It was a time of great sorrow. The Trail of Tears got its name for good reason. It represented the end of life for many Native Americans; the end of family for others and the end of happiness for almost anyone who walked the trail. For Chanda, it was all of the above.
Just 16, Chanda but looked much younger than her age. That was a good thing, however, given the soldiers’ penchant for rape and violence against women.
Chanda’s beauty was just beginning to blossom. Her tanned skin was soft and supple. Her waist length black hair, streaked red by the sun, was silky and shiny. Her unusual hazel eyes caught everyone’s attention. Then, her developing woman’s body held it even longer.
The Cherokee maiden loved her family life in the state that is now known as Virginia. The land was beautiful and plentiful. They lived in peace near caves of the Blue Ridge Mountains.
Sadly, one day the soldiers came and told them they were to be moved to an arid, flat land, which would eventually become the state of Oklahoma. Chanda cried to leave the only home she’d ever known. Still, as long as they were together as a family, she believed everything would work out. She was wrong!
Chanda lost her father when he stood up to the soldiers for failing to provide food and water to their people. She lost her mother when a few of the men decided to teach the “squaw” a lesson. She lost her brother to starvation.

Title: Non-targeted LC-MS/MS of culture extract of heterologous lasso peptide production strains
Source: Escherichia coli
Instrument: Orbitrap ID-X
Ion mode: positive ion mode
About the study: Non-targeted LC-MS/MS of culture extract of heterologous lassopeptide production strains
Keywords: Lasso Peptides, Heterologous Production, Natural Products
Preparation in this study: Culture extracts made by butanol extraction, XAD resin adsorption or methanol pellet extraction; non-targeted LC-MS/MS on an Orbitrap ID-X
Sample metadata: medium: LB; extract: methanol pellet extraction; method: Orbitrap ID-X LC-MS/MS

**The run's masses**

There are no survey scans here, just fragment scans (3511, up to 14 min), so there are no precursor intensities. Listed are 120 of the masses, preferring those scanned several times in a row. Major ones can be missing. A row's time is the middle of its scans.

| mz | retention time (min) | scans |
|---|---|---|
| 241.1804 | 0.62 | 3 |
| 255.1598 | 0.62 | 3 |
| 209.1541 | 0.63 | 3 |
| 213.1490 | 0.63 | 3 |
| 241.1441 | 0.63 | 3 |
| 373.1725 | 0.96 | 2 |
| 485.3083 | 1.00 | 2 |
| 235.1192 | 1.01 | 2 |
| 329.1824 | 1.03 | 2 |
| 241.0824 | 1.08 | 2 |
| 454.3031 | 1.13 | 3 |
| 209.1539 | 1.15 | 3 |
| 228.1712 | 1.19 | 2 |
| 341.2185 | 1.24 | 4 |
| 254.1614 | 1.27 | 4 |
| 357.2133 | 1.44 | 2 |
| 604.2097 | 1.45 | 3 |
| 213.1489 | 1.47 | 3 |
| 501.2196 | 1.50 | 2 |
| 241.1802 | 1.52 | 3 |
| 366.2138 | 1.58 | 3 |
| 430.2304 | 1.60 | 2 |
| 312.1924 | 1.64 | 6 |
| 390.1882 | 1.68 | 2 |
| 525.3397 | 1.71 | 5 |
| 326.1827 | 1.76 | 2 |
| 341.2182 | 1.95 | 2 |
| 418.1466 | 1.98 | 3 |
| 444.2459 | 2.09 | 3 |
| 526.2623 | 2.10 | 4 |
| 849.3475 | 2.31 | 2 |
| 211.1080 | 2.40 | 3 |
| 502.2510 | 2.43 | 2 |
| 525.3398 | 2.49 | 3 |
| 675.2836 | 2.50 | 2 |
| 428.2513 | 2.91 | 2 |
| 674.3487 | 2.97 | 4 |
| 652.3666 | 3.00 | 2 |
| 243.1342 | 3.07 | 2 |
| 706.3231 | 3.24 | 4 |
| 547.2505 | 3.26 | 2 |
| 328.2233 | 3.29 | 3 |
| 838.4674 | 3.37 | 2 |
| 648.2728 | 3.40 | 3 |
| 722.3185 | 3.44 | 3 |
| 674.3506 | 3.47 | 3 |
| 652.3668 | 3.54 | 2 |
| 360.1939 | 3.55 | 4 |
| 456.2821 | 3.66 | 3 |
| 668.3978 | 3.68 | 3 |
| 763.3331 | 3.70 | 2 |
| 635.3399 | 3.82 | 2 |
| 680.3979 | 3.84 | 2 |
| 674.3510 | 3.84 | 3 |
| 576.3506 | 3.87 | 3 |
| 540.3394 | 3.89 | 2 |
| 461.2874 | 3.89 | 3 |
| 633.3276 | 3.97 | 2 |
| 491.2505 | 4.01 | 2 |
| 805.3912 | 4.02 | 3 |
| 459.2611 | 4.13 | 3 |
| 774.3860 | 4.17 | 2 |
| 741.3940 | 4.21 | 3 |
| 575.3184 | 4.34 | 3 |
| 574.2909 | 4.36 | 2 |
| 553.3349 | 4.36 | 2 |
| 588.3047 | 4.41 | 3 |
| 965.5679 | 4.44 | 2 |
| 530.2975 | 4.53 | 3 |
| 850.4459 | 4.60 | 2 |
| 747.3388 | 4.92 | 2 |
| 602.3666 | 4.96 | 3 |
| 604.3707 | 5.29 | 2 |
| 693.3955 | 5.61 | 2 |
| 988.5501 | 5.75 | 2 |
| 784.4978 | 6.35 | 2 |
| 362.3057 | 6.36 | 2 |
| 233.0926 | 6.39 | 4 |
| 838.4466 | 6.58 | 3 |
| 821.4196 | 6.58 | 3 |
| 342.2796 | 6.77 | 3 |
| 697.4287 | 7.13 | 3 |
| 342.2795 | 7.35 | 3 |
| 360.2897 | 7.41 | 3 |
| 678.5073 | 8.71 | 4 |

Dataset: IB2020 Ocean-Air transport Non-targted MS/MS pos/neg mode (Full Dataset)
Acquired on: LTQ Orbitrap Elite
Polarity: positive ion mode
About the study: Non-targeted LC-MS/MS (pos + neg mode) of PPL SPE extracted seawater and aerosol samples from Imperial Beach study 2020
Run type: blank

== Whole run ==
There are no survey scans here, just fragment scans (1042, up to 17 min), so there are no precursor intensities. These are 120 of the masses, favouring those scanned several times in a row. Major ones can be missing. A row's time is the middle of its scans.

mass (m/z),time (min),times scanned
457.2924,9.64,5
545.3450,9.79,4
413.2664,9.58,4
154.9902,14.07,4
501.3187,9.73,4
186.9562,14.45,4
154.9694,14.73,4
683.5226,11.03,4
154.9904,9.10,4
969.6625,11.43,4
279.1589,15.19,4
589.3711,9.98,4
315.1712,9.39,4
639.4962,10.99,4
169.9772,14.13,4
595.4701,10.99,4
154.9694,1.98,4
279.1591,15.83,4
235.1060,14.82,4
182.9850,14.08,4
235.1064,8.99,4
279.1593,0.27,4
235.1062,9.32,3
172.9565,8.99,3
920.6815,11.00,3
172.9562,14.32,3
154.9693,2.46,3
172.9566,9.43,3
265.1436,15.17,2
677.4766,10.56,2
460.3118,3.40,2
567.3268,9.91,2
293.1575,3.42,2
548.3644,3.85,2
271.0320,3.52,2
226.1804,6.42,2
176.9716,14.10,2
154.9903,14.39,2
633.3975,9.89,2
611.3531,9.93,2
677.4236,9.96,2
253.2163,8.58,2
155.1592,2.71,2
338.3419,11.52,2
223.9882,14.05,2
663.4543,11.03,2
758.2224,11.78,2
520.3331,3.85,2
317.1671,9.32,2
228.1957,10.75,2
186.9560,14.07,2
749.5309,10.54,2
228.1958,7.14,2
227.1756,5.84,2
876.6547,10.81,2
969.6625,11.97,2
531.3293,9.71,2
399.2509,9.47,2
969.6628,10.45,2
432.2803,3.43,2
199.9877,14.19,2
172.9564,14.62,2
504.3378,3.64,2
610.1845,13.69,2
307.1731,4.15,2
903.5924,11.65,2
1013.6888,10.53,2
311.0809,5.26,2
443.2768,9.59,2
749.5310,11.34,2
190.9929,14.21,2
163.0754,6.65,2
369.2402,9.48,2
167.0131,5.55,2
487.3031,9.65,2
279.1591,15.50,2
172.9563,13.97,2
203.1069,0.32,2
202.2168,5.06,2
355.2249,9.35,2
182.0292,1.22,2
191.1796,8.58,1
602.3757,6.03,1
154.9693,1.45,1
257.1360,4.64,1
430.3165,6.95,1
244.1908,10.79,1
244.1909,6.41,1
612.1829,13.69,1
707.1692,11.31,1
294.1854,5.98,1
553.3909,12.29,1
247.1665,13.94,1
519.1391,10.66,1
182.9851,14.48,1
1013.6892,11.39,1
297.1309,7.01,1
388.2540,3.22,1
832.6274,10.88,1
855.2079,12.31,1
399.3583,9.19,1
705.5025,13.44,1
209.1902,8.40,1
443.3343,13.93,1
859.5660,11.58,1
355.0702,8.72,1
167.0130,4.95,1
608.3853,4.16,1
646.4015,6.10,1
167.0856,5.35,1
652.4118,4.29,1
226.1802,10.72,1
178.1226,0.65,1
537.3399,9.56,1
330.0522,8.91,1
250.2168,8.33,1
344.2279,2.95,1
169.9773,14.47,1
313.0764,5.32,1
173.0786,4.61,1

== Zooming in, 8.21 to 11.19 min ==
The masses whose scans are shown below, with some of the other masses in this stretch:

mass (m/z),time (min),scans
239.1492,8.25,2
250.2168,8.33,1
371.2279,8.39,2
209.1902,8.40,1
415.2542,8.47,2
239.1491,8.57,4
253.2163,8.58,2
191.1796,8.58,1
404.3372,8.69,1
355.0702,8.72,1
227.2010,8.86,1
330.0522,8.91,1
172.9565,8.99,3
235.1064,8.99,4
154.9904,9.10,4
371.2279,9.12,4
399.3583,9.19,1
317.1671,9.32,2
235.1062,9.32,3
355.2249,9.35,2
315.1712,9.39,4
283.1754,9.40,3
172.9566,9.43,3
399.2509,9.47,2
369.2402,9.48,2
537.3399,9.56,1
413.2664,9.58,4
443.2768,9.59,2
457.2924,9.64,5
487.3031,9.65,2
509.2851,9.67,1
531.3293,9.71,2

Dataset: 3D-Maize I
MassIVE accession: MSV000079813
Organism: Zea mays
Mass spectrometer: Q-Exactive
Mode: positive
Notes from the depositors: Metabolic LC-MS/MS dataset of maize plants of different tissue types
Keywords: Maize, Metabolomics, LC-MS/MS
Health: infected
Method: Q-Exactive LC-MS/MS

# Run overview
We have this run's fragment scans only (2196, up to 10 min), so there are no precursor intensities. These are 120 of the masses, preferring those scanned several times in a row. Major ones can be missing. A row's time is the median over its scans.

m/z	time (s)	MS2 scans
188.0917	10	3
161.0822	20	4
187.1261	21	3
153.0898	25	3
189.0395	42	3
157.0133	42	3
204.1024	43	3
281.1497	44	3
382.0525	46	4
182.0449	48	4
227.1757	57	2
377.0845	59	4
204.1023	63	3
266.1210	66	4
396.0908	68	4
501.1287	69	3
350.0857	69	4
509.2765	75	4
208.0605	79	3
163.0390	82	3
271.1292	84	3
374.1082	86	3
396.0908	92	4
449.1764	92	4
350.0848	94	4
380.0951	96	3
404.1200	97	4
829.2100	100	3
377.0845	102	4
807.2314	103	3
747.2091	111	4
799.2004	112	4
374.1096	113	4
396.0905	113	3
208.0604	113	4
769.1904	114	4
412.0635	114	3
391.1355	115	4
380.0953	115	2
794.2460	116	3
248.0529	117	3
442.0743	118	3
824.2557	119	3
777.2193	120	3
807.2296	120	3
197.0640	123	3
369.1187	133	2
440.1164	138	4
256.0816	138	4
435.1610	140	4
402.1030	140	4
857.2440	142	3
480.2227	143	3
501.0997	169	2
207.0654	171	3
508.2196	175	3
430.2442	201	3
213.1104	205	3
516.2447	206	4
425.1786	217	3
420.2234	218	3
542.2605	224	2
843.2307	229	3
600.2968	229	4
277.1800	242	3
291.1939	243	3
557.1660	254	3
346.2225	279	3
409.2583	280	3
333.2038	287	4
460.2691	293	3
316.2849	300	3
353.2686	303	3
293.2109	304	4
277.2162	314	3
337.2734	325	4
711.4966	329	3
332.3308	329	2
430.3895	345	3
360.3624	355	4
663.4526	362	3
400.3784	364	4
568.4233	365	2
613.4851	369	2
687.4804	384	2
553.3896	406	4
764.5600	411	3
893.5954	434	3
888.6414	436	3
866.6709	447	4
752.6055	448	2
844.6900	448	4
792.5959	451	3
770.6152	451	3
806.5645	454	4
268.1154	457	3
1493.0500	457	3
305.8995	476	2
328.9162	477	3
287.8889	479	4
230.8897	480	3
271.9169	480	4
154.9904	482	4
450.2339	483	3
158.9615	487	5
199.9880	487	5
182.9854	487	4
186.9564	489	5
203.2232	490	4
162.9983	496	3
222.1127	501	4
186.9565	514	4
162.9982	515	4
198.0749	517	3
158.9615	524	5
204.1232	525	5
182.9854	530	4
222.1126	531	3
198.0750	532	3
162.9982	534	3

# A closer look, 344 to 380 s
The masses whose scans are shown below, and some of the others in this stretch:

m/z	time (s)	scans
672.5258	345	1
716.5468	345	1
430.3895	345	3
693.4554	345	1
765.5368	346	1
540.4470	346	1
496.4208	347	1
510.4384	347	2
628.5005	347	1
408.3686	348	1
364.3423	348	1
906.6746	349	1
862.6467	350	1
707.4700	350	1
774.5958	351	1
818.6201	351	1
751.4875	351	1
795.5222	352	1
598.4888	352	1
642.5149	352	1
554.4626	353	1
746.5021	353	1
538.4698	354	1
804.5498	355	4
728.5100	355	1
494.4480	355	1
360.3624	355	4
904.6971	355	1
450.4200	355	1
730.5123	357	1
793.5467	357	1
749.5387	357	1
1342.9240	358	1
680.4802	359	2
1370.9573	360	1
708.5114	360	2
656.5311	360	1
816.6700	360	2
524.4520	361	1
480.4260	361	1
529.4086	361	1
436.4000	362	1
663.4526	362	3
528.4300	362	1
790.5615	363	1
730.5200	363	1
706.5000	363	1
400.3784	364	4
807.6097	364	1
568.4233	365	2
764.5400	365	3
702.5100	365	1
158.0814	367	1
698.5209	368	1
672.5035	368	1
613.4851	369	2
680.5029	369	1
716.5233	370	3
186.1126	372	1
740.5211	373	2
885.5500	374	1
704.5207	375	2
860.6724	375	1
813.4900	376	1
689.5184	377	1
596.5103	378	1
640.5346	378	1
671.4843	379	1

With her whole family gone, the teenage girl held little hope for survival. She suspected it was just a matter of time before the soldiers came for her too.
All of that changed one day when the soldiers brought new Native Americans to Chanda’s group. Among the group was a tall, lean young brave known as Inesh. He was brave and strong.
Like Chanda’s father, he stood up for his people. Although he took many beatings at the hands of the soldiers, he did not break. He bounced back and stood up again and again.
His unwillingness to bend caught the attention of the soldiers’ newest leader. Because he appreciated the brave’s courage, he told his men to leave the boy alone. He also promised to look into Inesh’s complaints.
Chanda had a knack for healing. It was in that capacity she met Inesh. She took care of his wounds and nursed him back to health after his many beatings.
Inesh became captivated by the lovely young maiden and, before long, they formed a great friendship. The friendship eventually turned into something more.
Unfortunately, Chanda also caught the eye of several soldiers who plotted to have their way with her. They attacked one night as the two lovers slept entwined in each others’ arms.
Several men held Inesh at bay as the others attacked Chanda. She infuriated them when she refused to cry out so they beat her and hacked off her hair with dull knives. When they were finished, the woman left behind bore little resemblance to the maiden Inesh had fallen in love with.
While dared not lay a hand on Inesh, they knew they had hurt the boy in the worst way possible. They laughed as they kicked Chanda, breaking many bones. Eventually, the young beauty took her last breath.